'Fortunate' may not be the right word in the context, so I will say rather that I was pleased to be able to do something about the issue when it began to be raised in the Parliament as a result in particular of the introduction by the previous government of the Assisted Reproductive Treatment Bill 2008. I agree with Mr Jennings, who was behind the introduction of that bill, that it was good to open access to assisted reproductive treatment (ART) in the community. The Greens supported the then government in that regard.

The debate on the bill in the Legislative Council in December 2008 was a very long one. In those days we did not have the standing legislation committees that we have now but we did have the Legislation Committee, to which any legislation could be referred. The bill was referred to that committee, and it was given a thorough going-over by the committee. I consider that to have been a very good process and one that possibly should be followed a bit more often with regard to legislation presented in this house.

A lot of issues were addressed in that bill, and the committee process allowed the issues to be thoroughly aired and debated. They included opening up not only access to ART but also access by donor-conceived persons to information.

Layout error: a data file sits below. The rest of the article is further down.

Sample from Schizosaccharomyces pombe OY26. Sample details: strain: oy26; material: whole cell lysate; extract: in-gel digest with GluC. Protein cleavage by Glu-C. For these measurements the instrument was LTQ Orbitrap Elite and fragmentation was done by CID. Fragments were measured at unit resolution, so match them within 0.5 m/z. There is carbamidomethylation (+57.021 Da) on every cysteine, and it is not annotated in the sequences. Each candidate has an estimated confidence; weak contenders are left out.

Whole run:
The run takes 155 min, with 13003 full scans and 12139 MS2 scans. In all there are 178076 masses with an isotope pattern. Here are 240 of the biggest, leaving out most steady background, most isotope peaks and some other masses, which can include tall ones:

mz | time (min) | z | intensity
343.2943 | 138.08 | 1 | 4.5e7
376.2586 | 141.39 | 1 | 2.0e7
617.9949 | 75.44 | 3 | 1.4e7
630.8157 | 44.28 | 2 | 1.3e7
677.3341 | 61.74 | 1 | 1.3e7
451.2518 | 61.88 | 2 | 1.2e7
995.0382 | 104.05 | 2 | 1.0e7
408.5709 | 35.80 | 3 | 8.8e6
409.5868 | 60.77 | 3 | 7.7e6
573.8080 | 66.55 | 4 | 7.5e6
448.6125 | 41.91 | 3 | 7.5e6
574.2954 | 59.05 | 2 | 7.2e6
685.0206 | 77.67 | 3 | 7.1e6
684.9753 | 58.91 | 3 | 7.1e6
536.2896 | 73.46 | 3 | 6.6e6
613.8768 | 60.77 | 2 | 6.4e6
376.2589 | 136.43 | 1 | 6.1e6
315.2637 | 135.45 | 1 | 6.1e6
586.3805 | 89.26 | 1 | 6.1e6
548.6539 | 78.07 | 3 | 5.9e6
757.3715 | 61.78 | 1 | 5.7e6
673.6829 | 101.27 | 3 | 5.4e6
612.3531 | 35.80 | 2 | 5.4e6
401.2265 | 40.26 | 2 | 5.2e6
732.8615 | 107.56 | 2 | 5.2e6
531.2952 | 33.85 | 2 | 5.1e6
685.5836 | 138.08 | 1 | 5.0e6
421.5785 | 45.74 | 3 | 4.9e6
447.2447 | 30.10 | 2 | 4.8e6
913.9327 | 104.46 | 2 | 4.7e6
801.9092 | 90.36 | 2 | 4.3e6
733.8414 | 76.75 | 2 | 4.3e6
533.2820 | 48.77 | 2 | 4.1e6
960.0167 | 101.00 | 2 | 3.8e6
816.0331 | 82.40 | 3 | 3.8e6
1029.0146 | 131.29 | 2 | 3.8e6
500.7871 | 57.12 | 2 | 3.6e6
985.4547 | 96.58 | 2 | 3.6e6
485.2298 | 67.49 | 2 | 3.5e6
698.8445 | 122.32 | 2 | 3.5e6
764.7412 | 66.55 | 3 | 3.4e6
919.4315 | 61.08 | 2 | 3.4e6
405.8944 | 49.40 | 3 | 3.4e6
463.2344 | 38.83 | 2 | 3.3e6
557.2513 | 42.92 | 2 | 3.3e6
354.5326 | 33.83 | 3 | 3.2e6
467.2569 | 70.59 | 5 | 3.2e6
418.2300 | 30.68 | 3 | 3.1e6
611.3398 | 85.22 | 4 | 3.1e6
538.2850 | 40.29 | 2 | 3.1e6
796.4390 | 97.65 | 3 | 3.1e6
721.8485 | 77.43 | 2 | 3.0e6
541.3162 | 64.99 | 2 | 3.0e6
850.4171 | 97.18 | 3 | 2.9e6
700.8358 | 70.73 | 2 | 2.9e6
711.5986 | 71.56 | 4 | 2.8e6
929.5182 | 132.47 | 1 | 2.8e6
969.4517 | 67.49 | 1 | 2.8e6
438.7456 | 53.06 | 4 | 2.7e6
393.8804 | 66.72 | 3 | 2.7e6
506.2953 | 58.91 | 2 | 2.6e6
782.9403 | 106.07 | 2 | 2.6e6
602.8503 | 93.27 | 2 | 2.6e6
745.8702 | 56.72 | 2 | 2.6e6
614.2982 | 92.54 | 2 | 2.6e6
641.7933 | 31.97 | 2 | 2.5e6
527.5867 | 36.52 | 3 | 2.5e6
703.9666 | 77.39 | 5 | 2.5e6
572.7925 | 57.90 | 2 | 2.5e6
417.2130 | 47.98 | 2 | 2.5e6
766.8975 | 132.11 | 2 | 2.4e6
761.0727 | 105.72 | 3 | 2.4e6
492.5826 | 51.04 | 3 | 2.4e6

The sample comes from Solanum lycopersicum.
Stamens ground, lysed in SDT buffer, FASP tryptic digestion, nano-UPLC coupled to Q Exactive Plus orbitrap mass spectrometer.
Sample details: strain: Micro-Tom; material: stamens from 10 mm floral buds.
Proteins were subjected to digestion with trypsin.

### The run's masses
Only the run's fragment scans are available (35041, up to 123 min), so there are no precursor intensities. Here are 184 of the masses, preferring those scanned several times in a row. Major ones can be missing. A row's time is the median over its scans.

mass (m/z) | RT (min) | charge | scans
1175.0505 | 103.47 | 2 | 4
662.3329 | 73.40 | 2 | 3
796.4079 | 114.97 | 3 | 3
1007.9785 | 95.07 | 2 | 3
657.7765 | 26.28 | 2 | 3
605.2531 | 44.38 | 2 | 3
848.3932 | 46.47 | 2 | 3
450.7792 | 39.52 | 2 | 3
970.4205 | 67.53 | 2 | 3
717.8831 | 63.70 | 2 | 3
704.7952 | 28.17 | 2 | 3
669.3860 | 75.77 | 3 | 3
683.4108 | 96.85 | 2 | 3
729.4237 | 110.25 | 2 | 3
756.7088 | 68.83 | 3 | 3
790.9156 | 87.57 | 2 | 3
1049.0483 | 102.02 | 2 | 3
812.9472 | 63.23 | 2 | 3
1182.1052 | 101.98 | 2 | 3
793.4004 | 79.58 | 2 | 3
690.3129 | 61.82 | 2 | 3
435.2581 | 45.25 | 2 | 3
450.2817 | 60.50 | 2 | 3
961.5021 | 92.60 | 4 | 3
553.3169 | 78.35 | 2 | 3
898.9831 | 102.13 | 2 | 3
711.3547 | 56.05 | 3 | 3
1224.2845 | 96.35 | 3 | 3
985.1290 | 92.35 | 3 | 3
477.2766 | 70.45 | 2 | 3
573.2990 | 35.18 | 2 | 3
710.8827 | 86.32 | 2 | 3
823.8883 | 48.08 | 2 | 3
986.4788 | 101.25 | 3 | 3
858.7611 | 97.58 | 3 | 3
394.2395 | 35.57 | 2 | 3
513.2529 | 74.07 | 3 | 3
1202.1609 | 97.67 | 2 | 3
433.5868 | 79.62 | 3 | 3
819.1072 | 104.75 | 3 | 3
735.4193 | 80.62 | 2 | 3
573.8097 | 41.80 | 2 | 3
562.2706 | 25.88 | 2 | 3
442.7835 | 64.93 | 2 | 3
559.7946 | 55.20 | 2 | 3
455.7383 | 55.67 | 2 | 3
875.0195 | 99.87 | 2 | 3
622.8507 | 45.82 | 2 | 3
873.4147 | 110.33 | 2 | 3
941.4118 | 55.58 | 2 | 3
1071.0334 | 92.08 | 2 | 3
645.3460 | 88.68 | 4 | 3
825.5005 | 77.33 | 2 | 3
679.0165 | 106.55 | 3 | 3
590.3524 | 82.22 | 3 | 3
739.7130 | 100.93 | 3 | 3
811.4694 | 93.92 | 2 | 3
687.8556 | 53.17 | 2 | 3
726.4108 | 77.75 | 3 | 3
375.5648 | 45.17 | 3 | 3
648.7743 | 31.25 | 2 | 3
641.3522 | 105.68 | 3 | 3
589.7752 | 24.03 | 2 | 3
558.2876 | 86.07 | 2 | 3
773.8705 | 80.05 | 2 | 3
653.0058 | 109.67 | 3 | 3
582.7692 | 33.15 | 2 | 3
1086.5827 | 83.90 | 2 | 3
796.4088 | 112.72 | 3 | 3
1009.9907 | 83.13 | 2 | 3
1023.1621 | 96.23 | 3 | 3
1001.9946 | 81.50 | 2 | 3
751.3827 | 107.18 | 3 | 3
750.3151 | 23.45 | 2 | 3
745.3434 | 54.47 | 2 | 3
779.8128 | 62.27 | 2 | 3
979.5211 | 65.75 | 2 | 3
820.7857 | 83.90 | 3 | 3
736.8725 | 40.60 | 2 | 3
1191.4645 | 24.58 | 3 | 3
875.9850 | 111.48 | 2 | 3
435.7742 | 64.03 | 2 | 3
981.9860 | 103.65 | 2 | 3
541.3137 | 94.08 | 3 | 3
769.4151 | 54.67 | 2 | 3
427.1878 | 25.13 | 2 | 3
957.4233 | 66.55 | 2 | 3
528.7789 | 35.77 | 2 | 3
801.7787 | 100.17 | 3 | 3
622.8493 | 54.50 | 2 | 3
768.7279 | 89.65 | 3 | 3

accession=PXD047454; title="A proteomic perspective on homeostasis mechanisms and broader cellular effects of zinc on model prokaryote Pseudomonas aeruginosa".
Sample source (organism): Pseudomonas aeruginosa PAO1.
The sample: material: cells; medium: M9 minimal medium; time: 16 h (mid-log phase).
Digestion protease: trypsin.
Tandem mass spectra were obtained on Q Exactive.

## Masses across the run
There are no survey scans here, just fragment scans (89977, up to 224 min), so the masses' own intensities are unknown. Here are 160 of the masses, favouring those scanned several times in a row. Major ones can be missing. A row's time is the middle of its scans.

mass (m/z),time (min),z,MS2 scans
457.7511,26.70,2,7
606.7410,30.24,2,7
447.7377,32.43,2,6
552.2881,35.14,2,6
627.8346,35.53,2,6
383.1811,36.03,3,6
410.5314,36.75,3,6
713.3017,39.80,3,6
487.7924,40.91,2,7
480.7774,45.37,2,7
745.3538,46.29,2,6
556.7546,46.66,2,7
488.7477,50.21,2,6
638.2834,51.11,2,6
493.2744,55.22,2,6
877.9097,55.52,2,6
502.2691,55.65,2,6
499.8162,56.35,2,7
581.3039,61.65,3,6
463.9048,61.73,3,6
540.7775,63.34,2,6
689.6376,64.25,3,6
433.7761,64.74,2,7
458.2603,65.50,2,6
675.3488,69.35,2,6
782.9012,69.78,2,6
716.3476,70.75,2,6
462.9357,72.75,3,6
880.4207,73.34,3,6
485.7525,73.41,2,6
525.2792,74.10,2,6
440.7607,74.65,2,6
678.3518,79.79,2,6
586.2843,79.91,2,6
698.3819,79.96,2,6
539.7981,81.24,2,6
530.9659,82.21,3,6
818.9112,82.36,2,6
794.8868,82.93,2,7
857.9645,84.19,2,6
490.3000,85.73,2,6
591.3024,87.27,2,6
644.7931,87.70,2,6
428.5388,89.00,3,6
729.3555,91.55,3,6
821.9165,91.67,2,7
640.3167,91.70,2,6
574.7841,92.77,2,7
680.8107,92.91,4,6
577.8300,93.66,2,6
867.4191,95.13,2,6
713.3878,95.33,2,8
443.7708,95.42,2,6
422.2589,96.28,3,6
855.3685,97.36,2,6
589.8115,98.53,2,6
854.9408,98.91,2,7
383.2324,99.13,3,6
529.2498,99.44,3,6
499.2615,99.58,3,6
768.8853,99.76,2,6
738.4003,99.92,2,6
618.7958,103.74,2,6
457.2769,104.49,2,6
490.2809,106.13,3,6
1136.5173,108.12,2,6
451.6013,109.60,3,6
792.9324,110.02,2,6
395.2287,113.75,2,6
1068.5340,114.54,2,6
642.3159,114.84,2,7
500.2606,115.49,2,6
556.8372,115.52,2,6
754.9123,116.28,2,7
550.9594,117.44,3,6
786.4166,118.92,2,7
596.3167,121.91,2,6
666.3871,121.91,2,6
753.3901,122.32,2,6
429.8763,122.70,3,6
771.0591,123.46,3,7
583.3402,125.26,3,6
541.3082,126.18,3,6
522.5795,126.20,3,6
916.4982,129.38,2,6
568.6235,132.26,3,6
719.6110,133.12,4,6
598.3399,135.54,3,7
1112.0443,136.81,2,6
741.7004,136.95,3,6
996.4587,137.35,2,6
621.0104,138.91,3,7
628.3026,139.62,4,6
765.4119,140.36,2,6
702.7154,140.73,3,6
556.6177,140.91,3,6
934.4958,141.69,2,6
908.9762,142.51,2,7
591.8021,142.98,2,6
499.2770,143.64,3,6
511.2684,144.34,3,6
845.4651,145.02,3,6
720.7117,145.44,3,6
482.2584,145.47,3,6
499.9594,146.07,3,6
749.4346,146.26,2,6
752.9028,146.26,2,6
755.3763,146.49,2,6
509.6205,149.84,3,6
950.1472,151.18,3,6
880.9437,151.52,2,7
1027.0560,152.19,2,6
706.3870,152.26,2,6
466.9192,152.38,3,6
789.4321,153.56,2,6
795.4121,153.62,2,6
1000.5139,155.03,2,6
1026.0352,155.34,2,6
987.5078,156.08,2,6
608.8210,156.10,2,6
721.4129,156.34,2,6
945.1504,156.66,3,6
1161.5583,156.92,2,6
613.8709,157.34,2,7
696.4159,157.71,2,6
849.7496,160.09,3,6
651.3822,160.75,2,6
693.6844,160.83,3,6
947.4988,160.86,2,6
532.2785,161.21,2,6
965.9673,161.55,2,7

As members know, section 59 of the principal act provides that the registrar must disclose information to a person if the person was conceived:

(i) using gametes donated after 31 December 1997; or

(ii) the person was conceived using gametes donated between 1 July 1988 and 31 December 1997 and the donor has given consent to the disclosure.

Section 59 of the current act provides for the three stages by which donor-conceived people are able to get access to information. Currently, those born before 1988 have no access or right to information under the law.

It must be remembered that donor-conceived persons born before 1988 are now aged between 26 to 34. They are young adults, and obviously many of them now have their own families. Some of the donor-conceived people that we have met during the years of debating this issue through the Parliament have their own children; another generation is involved. Those born after 1988 and before 1998 are legally able to have identifying information about their donors if the donor consents. Those born after 1998 have the right to information whether or not the donor consents, because donors were informed that a donor-conceived person would be able to access that information. Currently, we have a three-tiered system, and this bill purports to put in place a flawed two-tiered system.

I will move a simple amendment to the bill, which if agreed to, would have the effect of removing section 59(b) from the act.



Greens amendment circulated by Ms PENNICUIK (Southern Metropolitan) pursuant to standing orders.